By Ben Landreth
By Isa Jones
By Isa Jones
By Cafe Society
By Cafe Society
By Constanza Saldias
By Lori Midson
By Cafe Society
Residents of Gambia, Ghana, Liberia, Nigeria and Senegal may speak different languages, live within different political systems and celebrate different traditions, but the people of West Africaare bound by their cuisine. They all rely on plantains, tomatoes, goat meat, cassava and peanut butter, combined and prepared in countless ways to create the stew-based canon of cookery that spans the region.
I didn't know all this the first time I stopped in for dinner at African Grill and Bar, a hut-themed oasis with thatched straw walls decorated with dried flowers in the middle of an Aurora strip mall. Plopping down in a wicker chair, I tried to make sense of the foreign words shellacked to the table in front of me; the grainy images in the three-piece, plastic-coated pictorial menu I'd been handed did absolutely nothing to allay my confusion. And then, just as I was about to blindly point at something (promising myself I'd return after I'd done more research), owner Osei Ford-Wuo came over and parted the culinary fog.
"Don't worry if you can't understand the menu," he said. "I'm here to help you!"
1010 S. Peoria St.
Aurora, CO 80012
Visibly excited at the prospect of educating a group of willing learners, he proceeded to walk our table through dozens of dishes, adding personal anecdotes about Africa, advising us on what kind of meat to order (goat, mostly) and sharing his favorite dishes: jollof rice, his number one; jollof rice with plantain, his number-one number one; fufu, the only thing he needed to be happy. Completely smitten with Osei, we made our choices. And then our new friend celebrated our order by pouring us shots from a bottle of vodka filled with what looked like twigs and bark, hinting that his special concoction would rile us up sexually. Cheers!
Osei and his wife, Adwoa, moved to Denver from Ghana just over ten years ago. Osei had worked in a restaurant owned by Americans, and Adwoa had learned to cook while growing up in Nigeria and Ghana. When the couple first arrived here, they bought another eatery in Aurora — but that ill-fated venture was short-lived. The next time, they vowed, they'd open their restaurant without incurring any debt. So three years ago, they started selling food from a van they'd named African Grill, running deliveries and offering special orders. And by last summer, they'd saved up enough money to pick up their current address, debt-free.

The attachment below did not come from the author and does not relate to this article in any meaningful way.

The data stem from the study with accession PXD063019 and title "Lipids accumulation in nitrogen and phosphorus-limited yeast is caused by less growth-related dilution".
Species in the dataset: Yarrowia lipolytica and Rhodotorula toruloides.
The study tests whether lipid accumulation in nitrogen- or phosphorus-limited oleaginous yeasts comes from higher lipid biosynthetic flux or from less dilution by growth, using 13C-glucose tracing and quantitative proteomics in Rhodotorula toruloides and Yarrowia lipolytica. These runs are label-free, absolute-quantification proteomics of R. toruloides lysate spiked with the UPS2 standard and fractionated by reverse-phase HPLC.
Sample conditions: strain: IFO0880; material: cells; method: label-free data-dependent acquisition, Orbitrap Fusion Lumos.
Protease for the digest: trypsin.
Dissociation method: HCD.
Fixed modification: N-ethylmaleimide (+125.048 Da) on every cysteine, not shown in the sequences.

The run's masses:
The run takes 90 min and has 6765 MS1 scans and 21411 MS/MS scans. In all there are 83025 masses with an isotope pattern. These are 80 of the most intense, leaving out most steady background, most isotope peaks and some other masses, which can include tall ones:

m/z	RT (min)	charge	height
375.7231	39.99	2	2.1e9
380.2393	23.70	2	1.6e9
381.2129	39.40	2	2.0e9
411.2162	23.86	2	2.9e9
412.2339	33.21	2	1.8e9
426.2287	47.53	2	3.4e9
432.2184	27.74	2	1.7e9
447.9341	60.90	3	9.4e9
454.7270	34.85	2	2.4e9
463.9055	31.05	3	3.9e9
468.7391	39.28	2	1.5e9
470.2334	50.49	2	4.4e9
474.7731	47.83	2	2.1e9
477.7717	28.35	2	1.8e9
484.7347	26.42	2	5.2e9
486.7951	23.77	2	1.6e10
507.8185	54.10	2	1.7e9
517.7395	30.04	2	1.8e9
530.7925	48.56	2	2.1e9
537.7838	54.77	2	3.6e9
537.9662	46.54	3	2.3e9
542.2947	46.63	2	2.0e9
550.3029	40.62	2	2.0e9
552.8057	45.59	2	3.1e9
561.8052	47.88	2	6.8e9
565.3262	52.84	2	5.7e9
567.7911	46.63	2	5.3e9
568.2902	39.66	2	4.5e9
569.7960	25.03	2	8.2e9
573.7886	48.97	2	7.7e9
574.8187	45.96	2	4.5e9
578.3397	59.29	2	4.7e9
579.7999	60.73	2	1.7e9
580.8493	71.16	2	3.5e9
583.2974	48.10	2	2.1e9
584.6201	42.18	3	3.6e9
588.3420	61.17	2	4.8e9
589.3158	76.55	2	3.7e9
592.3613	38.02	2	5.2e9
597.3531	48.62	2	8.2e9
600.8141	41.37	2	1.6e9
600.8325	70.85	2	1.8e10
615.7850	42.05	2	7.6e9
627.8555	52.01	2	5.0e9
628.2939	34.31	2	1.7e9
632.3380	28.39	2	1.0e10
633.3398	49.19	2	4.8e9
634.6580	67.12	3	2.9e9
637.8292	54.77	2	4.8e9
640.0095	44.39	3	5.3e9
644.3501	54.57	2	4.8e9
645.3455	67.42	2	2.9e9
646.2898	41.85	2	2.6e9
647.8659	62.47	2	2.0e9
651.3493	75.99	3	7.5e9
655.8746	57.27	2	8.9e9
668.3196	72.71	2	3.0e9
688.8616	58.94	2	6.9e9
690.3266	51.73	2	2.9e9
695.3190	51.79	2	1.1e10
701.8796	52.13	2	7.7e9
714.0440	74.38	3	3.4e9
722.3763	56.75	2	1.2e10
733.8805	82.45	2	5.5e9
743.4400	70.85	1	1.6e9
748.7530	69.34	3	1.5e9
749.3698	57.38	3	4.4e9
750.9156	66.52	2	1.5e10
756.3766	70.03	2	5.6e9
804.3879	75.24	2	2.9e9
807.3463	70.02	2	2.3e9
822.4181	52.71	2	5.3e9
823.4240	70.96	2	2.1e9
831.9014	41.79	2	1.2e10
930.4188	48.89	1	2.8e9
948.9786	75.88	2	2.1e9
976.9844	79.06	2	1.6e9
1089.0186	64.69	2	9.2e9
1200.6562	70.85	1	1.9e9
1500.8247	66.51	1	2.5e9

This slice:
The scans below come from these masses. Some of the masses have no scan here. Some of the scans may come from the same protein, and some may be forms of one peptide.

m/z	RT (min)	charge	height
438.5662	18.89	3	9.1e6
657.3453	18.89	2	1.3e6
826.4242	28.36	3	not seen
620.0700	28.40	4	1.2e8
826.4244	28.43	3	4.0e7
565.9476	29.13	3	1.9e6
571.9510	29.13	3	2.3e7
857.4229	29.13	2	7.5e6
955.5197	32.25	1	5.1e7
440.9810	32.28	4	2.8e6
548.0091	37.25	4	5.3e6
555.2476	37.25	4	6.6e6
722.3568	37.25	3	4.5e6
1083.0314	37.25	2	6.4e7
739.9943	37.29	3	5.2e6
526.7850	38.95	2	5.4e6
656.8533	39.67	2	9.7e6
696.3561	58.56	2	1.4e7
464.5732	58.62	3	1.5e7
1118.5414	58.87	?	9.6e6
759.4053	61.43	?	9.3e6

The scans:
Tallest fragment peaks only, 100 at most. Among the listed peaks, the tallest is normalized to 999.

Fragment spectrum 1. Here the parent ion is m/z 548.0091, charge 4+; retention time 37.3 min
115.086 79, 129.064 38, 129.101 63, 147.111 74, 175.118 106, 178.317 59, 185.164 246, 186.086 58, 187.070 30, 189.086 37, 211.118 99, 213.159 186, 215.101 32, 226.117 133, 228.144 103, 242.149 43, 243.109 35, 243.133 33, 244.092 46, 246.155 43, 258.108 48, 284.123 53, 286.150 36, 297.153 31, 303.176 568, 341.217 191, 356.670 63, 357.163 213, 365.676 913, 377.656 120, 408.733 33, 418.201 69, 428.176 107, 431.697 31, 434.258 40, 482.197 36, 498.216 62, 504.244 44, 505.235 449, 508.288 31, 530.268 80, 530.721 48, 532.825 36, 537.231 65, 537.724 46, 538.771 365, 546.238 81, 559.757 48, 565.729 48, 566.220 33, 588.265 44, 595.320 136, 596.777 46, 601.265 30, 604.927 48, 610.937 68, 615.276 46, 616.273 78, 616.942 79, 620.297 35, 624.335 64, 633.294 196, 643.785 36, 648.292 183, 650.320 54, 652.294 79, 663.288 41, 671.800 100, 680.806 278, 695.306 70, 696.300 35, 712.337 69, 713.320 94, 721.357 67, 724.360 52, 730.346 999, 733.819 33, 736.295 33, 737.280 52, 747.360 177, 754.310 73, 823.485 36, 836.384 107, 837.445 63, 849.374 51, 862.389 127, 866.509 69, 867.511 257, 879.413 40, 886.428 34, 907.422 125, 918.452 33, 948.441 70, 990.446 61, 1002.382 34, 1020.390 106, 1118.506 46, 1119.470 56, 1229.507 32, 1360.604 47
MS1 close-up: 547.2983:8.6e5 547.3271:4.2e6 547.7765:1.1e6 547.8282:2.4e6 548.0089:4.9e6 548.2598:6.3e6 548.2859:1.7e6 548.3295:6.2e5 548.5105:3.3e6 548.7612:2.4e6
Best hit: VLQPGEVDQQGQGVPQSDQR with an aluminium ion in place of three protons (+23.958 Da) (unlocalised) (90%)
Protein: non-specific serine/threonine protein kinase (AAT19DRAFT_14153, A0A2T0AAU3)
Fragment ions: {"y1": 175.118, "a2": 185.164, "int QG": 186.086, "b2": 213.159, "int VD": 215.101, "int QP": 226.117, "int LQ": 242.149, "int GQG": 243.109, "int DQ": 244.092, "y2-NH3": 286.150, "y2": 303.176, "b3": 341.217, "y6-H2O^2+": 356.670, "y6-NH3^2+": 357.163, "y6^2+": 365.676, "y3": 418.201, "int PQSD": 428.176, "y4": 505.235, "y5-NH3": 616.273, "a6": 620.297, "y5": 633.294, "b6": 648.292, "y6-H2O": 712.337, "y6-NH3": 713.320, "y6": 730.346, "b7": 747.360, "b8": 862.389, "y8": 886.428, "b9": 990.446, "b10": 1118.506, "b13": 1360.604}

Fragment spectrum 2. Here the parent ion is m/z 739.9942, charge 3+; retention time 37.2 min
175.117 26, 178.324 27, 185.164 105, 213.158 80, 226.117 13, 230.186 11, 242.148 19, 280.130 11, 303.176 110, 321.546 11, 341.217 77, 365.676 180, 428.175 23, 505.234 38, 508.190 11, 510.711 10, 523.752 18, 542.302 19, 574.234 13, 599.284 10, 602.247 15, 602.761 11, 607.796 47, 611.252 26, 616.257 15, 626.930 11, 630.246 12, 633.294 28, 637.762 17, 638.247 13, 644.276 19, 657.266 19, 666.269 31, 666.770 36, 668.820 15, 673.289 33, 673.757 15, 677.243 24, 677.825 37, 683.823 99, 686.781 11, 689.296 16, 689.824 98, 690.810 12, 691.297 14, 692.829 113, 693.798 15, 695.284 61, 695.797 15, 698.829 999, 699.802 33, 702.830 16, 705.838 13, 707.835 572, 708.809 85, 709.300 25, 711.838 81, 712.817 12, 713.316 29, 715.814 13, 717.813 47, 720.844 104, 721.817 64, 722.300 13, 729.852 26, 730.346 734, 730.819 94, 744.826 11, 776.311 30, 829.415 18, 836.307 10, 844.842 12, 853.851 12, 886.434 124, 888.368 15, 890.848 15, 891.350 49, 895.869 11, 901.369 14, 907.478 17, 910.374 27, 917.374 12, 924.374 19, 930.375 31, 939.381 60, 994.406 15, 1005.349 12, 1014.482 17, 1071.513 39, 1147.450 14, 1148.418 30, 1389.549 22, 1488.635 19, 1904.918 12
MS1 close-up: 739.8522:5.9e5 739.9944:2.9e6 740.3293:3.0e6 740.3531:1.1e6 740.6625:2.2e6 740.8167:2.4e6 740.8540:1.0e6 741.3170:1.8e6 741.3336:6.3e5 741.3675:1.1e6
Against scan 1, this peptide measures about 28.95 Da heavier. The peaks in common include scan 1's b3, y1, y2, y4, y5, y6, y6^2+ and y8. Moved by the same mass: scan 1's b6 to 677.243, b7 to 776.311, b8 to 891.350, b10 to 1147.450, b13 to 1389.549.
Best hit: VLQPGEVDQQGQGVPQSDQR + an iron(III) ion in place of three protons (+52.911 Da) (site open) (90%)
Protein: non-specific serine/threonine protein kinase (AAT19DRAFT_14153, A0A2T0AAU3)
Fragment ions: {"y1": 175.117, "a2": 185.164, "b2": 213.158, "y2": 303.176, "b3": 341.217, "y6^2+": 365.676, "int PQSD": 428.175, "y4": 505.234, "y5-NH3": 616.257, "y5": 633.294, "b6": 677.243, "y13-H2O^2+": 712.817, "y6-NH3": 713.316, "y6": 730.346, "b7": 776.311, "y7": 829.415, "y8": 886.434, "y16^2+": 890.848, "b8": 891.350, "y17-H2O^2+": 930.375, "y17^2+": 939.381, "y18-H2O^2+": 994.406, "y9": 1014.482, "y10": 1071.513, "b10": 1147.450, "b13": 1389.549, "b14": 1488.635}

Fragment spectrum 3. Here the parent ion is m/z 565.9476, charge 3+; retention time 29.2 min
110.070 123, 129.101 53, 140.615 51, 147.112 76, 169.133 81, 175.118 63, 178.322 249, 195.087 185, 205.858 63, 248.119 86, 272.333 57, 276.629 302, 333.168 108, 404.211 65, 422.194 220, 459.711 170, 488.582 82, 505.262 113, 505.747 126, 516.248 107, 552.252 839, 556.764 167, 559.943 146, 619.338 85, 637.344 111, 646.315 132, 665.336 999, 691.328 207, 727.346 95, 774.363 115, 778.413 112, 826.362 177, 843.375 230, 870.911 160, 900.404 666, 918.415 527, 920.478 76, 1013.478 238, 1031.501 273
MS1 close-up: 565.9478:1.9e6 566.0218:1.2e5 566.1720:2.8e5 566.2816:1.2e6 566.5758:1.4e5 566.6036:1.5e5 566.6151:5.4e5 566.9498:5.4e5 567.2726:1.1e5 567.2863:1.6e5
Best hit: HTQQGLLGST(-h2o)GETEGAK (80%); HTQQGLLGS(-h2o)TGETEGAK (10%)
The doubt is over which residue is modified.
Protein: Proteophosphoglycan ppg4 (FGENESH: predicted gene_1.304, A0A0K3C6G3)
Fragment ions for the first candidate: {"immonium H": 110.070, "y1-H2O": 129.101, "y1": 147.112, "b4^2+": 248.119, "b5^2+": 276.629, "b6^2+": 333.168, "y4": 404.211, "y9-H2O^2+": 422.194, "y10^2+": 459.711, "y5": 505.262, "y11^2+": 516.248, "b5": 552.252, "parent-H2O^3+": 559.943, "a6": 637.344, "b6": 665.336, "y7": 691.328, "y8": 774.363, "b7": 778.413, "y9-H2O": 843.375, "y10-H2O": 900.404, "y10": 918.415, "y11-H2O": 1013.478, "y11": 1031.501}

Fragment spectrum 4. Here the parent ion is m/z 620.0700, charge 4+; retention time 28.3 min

The couple created a true family restaurant in the space, and their own family is often here: Their tiny, adorable child makes occasional guest appearances, serving up a grin as warm as Osei and Adwoa's ebullient greetings. And after doling out drinks and advice — the food at African Grill is not Ghanaian, Adwoa assured me, but West African; to assign a more specific label is to miss the point of the region's shared flavors — they retreat to the kitchen, where they can be heard, although not seen, preparing each dish. Because Osei and Adwoa do everything, your food can take a while, especially if there are a few parties in the restaurant. And by the time our first dish hit the table that first night, we were starving.
We'd asked for moimoi, a traditional Nigerian dish, because Osei had given it high praise. What came to the table looked like a log of polenta, and we eagerly dug in — only to find that moimoi tasted nothing like polenta. The dry, cakey mass of corn, black-eyed peas, onions and just a hint of tomato had been stuffed with chunks of mackerel, which Adwoa includes when she has the fish on hand. I ate bite after bite, trying to decide whether I liked that addition, which was simultaneously compellingly strange and repulsively reminiscent of day-old fish. Sometimes Adwoa stuffs the moimoi with corned beef; that sounds more appealing.
After that precarious start, our meal took a decided turn for the better. The jollof rice with plantains (Osei's number-one number one) came next, and I could see why he loved it. The sticky, caramelized fruit contrasted nicely with the rice — which had been cooked in a rustic, zesty tomato sauce, punched up with onion and salt and made earthy by red pepper — and came with perhaps the best fried chicken I've had in town, legs coated in an ethereally light batter and pan-fried until golden, daubed lightly with grease on the outside and incredibly juicy inside. The platter included a couple of dipping sauces: One, made with habanero peppers, was the color of watermelon and packed enough blazing heat in a couple of drops to practically asphyxiate me; the other was a dark, less spicy paste made slightly sweet by the inclusion of dried shrimp, dried herring and ginger (I had to ask).
After we'd devoured that plate, we made quick work of the kelewele, a dish we'd ordered because it was fun to say. It was fun to eat, too: More plantains, chopped into rough bits, had been deep-fried until dark; a mountain of those nibs, crackly on the teeth and reminiscent of cocoa in flavor, had been topped with a handful of salted, roasted peanuts. The combination had the same deeply satisfying effect as dumping M&Ms into a bag of popcorn at the movies.